Crucial Holyrood’s elections due to take place next May could be axed due to the coronavirus pandemic, it has emerged.
Contingency plans are being drawn up which would see the vote, currently scheduled for May 6, delayed for several months, potentially until autumn next year.
John Swinney, the deputy first minister, said that it remains the hope that the Scottish election will go ahead as planned. However, discussions about alternative arrangements are underway between ministers, opposition parties, as well as Electoral Commission and Holyrood officials.
The possibility of conducting the election by postal vote only, meaning there would be no polling stations on election day, is also believed to be under consideration.
The vote is seen as potentially the most important in the history of devolution, with Nicola Sturgeon to include a commitment to holding a second independence referendum in the SNP’s manifesto.
While Boris Johnson has insisted he would not allow a repeat of the 2014 vote to take place, a resounding majority victory for the SNP would see him face intense calls to reconsider. Keir Starmer, the UK Labour leader, last week conceded that a majority for the SNP would be a “mandate” for a new referendum.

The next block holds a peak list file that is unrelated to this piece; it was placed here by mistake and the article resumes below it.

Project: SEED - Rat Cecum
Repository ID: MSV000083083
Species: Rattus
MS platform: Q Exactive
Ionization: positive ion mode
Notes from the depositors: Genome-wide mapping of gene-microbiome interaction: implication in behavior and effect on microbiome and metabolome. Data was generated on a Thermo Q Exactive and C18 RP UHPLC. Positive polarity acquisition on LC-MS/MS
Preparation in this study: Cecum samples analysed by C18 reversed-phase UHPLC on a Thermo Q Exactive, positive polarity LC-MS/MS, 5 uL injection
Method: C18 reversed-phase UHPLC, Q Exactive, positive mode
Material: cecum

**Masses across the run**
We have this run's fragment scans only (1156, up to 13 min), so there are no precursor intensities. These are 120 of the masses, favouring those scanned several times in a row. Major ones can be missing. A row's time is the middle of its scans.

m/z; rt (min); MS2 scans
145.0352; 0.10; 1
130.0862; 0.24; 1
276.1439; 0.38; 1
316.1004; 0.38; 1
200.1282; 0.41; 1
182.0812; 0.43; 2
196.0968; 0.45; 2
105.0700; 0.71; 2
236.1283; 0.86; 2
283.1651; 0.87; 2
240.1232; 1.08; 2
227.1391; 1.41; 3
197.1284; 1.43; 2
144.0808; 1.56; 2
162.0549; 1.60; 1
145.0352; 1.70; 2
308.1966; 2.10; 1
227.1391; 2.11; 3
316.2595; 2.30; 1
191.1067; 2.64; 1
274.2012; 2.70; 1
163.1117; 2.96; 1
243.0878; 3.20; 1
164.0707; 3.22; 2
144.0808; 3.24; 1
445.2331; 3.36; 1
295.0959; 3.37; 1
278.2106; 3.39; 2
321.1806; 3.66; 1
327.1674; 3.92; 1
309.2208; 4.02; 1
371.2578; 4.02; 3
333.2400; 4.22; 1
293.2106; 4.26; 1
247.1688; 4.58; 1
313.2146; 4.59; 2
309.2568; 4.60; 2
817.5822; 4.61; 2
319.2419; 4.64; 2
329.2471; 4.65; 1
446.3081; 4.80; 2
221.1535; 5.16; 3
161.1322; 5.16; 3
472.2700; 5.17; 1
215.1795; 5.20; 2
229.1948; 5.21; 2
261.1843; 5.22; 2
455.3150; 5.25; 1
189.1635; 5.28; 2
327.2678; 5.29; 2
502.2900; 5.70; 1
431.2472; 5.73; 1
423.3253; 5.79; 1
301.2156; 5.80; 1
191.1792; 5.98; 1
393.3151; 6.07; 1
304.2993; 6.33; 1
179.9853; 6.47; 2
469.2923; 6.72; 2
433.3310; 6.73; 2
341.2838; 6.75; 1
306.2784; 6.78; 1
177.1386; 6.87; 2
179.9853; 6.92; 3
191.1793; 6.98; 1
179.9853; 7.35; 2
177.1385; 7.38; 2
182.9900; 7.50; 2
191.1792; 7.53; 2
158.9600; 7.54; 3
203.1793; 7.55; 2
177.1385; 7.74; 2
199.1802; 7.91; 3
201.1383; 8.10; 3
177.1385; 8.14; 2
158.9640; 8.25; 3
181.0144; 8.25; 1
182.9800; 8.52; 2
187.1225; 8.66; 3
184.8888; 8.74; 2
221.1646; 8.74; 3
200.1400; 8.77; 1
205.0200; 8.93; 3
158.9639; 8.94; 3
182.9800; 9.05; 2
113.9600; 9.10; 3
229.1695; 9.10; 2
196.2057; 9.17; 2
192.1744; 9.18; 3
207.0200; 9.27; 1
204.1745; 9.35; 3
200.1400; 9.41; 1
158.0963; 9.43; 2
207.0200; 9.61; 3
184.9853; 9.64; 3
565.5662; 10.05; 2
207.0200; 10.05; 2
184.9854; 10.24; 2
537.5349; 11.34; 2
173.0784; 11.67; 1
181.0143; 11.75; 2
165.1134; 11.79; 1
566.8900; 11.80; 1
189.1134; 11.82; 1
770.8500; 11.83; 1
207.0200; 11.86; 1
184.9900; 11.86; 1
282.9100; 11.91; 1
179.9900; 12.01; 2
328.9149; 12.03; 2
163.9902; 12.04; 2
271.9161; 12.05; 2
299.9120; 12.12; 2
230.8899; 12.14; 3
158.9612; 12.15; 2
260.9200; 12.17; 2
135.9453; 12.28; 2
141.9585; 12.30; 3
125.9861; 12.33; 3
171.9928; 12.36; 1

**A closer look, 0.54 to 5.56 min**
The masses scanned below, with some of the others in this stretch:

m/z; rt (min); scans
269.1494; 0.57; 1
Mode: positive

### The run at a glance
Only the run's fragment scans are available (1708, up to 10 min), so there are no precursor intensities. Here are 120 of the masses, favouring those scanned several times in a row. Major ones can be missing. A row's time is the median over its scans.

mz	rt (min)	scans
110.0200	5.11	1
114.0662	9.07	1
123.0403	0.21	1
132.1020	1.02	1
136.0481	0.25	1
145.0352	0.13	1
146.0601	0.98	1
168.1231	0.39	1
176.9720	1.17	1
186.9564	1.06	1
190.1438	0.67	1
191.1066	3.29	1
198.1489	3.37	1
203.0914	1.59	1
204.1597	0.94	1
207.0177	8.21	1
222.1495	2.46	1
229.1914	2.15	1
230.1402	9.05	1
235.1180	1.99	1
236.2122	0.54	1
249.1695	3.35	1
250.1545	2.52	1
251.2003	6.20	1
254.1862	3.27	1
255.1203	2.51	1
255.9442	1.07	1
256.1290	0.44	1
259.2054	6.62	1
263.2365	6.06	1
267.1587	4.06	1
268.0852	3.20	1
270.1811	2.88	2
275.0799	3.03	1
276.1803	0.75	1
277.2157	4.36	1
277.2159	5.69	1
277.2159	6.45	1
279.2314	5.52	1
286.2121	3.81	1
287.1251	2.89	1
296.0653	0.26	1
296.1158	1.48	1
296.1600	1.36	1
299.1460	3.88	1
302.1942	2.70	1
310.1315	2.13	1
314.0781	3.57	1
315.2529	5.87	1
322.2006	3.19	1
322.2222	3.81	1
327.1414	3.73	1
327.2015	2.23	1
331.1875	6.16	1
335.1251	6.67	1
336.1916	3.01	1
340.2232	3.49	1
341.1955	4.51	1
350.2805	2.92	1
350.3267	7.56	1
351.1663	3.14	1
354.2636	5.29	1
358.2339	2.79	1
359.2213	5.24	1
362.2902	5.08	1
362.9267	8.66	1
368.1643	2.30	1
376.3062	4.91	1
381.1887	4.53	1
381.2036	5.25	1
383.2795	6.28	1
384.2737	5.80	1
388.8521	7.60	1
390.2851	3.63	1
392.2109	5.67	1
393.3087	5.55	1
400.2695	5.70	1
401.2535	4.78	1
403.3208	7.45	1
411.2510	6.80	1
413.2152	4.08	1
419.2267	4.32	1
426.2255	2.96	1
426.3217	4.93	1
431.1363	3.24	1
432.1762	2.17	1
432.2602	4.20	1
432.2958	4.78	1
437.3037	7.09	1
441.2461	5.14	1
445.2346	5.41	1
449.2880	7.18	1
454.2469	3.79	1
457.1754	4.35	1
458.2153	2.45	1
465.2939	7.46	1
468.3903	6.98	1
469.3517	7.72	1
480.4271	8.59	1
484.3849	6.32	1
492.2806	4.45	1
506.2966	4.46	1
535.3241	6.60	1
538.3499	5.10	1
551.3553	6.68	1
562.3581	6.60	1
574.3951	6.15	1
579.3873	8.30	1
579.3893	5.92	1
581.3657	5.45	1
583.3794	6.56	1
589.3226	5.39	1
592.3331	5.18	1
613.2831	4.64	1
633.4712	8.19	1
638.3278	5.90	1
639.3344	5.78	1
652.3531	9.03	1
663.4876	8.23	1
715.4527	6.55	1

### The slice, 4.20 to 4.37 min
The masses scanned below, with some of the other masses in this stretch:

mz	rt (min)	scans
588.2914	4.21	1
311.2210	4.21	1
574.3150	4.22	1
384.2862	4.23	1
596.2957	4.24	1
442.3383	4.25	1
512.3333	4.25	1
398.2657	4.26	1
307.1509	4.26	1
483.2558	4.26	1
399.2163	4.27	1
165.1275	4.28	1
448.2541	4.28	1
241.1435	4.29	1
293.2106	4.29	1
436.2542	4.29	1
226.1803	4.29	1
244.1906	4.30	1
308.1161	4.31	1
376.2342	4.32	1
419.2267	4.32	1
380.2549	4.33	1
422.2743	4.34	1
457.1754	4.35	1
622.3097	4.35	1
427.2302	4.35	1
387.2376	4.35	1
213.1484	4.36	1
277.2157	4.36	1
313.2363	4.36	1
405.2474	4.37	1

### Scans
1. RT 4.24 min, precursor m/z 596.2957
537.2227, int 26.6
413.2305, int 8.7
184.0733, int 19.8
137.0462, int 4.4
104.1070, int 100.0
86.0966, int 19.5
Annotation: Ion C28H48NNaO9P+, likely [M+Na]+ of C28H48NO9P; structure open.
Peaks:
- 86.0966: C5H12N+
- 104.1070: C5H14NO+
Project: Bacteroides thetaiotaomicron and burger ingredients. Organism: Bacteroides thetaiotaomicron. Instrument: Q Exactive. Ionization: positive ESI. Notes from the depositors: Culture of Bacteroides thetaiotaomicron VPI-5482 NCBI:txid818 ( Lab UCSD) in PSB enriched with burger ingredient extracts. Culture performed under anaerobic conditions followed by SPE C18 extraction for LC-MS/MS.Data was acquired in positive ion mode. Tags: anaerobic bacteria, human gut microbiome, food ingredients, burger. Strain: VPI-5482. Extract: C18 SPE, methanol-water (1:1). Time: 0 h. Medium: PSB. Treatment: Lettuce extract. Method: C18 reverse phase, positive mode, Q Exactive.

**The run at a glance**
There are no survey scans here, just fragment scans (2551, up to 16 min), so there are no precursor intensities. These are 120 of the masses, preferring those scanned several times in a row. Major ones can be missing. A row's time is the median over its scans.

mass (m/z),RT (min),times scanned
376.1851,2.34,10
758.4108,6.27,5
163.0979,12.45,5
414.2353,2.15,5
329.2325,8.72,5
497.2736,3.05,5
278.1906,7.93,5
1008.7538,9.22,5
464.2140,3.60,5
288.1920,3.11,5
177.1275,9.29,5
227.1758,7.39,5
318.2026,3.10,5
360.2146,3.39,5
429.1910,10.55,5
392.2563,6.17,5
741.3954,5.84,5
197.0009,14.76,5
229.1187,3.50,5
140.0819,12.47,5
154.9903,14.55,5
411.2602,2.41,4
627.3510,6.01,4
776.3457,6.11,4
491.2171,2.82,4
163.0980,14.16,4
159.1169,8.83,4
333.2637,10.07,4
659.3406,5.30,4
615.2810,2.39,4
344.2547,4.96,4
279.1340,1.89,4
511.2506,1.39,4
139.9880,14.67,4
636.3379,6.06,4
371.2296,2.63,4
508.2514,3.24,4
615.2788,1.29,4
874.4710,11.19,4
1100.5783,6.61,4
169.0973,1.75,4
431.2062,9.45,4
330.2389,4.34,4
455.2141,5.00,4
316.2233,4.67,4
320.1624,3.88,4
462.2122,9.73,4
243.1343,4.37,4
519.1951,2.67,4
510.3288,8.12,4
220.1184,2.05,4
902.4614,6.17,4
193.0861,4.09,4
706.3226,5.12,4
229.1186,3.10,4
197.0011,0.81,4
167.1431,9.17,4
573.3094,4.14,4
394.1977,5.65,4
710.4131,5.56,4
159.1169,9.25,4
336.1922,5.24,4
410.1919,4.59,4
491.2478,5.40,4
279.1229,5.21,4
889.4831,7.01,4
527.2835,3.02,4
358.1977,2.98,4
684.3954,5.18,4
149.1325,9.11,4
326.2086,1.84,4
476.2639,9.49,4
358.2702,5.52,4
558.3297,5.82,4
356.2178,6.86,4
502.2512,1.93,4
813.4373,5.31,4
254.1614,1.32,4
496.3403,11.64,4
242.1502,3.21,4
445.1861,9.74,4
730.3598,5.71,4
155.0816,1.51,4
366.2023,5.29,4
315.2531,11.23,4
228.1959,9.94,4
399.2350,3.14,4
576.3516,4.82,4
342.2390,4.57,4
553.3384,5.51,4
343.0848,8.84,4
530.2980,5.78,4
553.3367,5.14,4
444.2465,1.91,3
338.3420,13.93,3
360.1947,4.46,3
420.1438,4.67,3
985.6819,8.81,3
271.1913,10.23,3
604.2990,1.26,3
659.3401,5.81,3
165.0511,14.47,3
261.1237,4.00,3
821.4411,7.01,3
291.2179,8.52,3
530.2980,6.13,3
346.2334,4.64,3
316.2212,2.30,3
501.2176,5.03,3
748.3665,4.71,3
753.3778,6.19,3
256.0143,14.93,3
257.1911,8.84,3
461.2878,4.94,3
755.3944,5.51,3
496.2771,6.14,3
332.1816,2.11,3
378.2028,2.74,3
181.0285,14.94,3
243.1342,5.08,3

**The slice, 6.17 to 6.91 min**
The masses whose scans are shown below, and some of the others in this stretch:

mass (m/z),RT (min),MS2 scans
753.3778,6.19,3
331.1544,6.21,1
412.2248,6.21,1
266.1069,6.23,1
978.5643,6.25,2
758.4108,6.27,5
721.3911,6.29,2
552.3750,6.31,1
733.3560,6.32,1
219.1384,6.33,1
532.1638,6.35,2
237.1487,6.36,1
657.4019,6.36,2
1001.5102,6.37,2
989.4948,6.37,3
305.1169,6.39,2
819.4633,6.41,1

“There's a bit of uncertainty about the period that lies ahead, the Government's plan and Parliament's plan is that the election should take place as scheduled on the first Thursday in May,” Mr Swinney told the BBC.
"There are some contingencies being looked at by Parliament and all parties - we'll continue to discuss those issues because it's vital we should have that democratic process to enable the people of Scotland to choose their government.
"From the Government's point of view we want the election to go ahead in May."
If the election were to go ahead while coronavirus was not fully under control, questions have been raised about the ability of party members and supporters to canvas for votes, and around how the public can cast their ballots in a safe way.
Polls currently suggest that the SNP is on course to claim a majority next year, although Holyrood’s electoral system makes it far harder than it would be at a UK election to claim a majority of seats.
Nicola Sturgeon was also widely expected to win a majority ahead of the last elections in 2016, although the SNP fell short, winning 63 of 129 seats.
A Scottish Government spokesman said: “We expect the election to go ahead as scheduled but we are working with the Electoral Management Board, the Electoral Commission, Scottish Parliament and political parties to look at options for potentially running an election in different circumstances from the norm if required.”